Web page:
Is it September already? Goodness. Welcome to the newsletter – this last month we’ve made some major changes to the interface, made huge strides with our ambitious early access levels, fine-tuned a dynamic music system, and improved the fidelity of the artwork.
There is one important issue that needs to be discussed right away – it’s looking increasingly likely that we won’t hit our summer 2017 target for early access build. This is as frustrating for us as it is for those of you waiting for it, but let us be clear of the reasons. We’ve realized that we simply can’t rush to meet that deadline, because that would affect your experience with the game. You’ve all been incredibly patient, understanding, enthusiastic and just downright lovely about our little project – and you deserve as good a game as we can make. We’re unwilling to compromise on quality for the sake of time. Our hope is that our game will feel very polished for an early access title, with several hours of solid game play and all the supporting systems working properly.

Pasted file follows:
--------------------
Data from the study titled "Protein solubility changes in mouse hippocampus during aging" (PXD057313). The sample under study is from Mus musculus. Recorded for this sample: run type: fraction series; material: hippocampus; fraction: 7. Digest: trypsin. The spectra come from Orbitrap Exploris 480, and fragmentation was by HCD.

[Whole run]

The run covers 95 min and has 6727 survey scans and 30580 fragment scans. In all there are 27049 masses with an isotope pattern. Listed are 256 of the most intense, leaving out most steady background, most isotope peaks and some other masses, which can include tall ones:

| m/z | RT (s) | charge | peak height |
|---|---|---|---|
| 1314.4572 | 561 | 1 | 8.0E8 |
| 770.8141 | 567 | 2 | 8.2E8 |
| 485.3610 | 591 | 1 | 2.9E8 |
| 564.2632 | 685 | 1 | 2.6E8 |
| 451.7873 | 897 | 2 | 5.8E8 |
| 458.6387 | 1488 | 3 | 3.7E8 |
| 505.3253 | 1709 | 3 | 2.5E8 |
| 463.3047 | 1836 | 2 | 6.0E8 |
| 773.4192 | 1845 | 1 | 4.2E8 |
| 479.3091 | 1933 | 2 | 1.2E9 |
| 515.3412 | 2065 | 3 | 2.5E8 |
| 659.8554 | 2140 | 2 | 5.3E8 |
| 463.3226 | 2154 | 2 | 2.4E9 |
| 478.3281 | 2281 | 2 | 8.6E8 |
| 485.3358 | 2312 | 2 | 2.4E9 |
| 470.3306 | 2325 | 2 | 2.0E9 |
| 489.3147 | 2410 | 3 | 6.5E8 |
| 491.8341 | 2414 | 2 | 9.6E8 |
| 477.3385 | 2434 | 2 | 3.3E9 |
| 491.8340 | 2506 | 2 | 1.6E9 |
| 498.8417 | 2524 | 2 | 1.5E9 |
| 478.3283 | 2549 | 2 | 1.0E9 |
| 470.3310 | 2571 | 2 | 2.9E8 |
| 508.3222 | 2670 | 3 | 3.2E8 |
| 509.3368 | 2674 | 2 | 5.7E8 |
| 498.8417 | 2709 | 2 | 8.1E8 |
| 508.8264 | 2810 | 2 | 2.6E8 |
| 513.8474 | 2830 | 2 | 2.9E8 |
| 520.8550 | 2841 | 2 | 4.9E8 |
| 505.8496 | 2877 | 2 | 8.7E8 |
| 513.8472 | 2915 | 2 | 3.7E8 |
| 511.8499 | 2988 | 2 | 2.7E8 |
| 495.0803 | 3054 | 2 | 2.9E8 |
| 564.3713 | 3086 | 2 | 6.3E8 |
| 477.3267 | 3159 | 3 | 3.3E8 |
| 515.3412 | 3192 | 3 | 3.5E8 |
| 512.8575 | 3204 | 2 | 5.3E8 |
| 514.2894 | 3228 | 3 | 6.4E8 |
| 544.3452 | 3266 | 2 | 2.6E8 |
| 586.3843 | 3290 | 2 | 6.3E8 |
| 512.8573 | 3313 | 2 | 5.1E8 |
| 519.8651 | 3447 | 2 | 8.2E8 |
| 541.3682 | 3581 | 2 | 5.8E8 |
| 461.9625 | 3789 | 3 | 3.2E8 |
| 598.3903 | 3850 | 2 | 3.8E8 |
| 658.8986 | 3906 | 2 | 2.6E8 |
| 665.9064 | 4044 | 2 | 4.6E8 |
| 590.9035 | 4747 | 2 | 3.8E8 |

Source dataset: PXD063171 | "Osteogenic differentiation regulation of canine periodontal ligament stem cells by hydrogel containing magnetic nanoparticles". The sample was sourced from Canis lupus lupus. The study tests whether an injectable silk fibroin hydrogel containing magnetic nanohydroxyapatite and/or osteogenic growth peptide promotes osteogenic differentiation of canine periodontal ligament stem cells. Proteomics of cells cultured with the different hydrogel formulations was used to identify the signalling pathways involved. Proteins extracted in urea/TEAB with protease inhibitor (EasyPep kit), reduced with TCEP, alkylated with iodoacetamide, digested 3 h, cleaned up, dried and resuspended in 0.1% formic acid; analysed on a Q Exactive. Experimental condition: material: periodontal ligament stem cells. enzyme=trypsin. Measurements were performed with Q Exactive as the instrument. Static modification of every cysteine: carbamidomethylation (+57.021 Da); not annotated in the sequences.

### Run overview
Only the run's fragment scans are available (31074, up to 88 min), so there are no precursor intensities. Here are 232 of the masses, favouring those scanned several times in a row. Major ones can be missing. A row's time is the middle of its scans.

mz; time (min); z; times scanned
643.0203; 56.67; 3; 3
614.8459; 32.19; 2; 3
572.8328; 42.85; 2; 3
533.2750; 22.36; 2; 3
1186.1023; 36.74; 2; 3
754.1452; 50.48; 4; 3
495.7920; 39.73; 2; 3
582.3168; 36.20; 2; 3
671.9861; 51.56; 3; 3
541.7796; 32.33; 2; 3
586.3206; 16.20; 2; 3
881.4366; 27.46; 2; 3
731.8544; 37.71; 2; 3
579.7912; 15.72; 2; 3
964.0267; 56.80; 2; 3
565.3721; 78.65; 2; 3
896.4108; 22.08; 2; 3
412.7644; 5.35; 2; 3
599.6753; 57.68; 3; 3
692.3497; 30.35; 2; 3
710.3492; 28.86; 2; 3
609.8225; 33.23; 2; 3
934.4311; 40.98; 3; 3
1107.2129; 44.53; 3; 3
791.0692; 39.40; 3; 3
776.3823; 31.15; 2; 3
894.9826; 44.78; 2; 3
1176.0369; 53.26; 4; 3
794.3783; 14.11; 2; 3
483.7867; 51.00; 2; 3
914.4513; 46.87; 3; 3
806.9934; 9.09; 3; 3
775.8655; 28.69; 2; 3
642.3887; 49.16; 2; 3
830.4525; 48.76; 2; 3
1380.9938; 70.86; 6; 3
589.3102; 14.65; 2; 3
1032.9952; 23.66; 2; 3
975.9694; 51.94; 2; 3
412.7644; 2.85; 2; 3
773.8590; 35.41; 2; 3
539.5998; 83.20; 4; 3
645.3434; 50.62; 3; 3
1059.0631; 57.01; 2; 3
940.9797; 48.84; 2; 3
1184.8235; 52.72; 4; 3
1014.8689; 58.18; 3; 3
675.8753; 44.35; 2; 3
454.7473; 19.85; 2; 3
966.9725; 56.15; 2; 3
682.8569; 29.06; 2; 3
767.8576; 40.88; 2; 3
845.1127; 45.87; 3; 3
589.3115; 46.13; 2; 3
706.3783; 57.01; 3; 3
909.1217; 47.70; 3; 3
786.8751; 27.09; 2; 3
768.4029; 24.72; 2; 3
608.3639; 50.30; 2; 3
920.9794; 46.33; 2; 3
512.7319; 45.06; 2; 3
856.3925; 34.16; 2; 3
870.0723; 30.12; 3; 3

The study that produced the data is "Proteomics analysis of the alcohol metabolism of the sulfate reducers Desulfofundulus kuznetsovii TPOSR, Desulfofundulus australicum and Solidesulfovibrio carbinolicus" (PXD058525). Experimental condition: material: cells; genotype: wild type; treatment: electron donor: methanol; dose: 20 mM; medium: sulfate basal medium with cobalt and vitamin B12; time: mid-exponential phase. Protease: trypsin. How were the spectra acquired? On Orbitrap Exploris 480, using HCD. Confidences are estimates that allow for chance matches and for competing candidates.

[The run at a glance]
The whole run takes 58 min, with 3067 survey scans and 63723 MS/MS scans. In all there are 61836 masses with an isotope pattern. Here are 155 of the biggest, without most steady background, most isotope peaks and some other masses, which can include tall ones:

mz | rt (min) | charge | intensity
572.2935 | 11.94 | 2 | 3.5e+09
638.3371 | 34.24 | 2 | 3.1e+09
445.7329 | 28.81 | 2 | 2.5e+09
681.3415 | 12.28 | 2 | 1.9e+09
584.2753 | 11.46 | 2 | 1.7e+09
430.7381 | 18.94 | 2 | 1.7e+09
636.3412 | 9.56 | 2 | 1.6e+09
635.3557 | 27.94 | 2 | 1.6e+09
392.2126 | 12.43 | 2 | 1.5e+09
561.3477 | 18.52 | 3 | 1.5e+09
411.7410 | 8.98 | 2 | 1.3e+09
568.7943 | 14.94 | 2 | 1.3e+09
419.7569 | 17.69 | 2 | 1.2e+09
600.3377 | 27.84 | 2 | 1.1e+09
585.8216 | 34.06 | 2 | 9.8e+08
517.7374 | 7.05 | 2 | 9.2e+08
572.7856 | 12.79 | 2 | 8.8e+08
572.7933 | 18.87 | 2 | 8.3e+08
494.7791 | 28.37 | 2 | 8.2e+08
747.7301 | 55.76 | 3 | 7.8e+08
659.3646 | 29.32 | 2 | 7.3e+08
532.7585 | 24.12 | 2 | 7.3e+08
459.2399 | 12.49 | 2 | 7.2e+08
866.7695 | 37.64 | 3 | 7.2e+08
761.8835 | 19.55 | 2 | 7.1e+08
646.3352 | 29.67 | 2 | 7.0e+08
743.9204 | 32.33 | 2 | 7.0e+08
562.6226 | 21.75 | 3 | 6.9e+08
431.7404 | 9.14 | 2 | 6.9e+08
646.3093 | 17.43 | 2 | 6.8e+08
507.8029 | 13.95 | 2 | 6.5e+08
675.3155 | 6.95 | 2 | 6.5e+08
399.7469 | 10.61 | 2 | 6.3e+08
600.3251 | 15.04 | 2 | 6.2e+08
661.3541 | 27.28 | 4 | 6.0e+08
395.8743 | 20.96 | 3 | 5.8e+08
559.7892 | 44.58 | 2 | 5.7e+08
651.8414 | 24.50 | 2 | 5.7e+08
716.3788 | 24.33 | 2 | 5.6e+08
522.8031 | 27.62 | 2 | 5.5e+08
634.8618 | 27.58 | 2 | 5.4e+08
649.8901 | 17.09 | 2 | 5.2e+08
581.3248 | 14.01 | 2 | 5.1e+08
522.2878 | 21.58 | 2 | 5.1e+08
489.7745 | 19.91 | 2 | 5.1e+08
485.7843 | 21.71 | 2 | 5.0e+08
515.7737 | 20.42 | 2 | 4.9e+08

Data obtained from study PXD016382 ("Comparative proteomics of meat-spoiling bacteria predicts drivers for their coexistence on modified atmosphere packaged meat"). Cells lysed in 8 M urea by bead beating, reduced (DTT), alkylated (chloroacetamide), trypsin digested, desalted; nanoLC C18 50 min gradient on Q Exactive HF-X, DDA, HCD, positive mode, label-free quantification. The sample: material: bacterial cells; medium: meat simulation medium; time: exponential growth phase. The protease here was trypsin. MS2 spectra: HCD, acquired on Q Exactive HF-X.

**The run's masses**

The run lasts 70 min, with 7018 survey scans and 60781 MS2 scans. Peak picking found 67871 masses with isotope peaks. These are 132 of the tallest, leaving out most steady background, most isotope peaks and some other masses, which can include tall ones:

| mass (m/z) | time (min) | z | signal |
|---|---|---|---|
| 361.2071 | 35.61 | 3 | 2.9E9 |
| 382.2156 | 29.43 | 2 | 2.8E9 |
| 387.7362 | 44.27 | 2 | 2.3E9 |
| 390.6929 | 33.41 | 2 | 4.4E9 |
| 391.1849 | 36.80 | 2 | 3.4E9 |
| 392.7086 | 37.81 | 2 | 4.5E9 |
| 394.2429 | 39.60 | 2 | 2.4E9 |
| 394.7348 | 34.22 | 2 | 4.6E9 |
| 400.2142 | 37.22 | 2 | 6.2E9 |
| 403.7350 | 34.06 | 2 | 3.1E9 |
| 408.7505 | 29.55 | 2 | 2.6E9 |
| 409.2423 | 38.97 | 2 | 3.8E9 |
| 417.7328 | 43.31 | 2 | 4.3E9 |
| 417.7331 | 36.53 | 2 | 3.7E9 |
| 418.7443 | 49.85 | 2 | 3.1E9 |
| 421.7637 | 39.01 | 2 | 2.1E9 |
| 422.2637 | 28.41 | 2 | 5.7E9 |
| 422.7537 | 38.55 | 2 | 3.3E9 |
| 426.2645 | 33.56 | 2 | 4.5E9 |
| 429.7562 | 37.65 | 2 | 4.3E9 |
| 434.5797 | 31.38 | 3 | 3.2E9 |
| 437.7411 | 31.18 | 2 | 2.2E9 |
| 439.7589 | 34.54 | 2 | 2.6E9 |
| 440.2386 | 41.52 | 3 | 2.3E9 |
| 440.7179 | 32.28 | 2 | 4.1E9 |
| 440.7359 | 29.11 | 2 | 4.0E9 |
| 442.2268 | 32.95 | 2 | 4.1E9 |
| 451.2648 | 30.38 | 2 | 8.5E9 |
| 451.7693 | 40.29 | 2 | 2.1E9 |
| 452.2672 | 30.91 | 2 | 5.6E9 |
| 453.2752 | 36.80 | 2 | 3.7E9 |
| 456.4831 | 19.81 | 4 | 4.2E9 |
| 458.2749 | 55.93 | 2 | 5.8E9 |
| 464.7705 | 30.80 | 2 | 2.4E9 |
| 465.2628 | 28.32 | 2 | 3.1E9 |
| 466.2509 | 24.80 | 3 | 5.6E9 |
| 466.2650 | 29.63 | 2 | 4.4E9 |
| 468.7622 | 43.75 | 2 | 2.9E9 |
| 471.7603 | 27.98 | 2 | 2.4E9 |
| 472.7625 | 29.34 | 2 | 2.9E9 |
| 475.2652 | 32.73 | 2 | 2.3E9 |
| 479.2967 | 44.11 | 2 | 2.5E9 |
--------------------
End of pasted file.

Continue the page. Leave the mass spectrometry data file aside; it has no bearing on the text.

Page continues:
We’ve been working on a strict interpretation of what counts as “summer” – in the UK, where the team is based, September 22nd is its final day. We still hope to have our closed beta ready for around this time. The beta will take a few weeks, after which we will be unleashing early access upon the world. So, given this plan, you can see that the delay is weeks rather than months or years.
Now, to more cheerful matters. Here’s what we’ve been working on over the past month.
Beautifying the Beach
Our game starts on a beach. Once John, our lead level designer, finishes a level he hands it over to artist Matt for what is known as an art pass. Matt adds plants, stones, and variations to the textures to make the whole thing look beautiful.
This month, Matt has been working on making the textures better for the beach and its various flora. We’re very pleased with how the game is shaping up visually.
Debugging and Balance
There’s one overriding rule when working on any form of software – nothing works the way you intended it first time. In a game this is down to two things – glitches (or bugs) in the software, and issues with balance.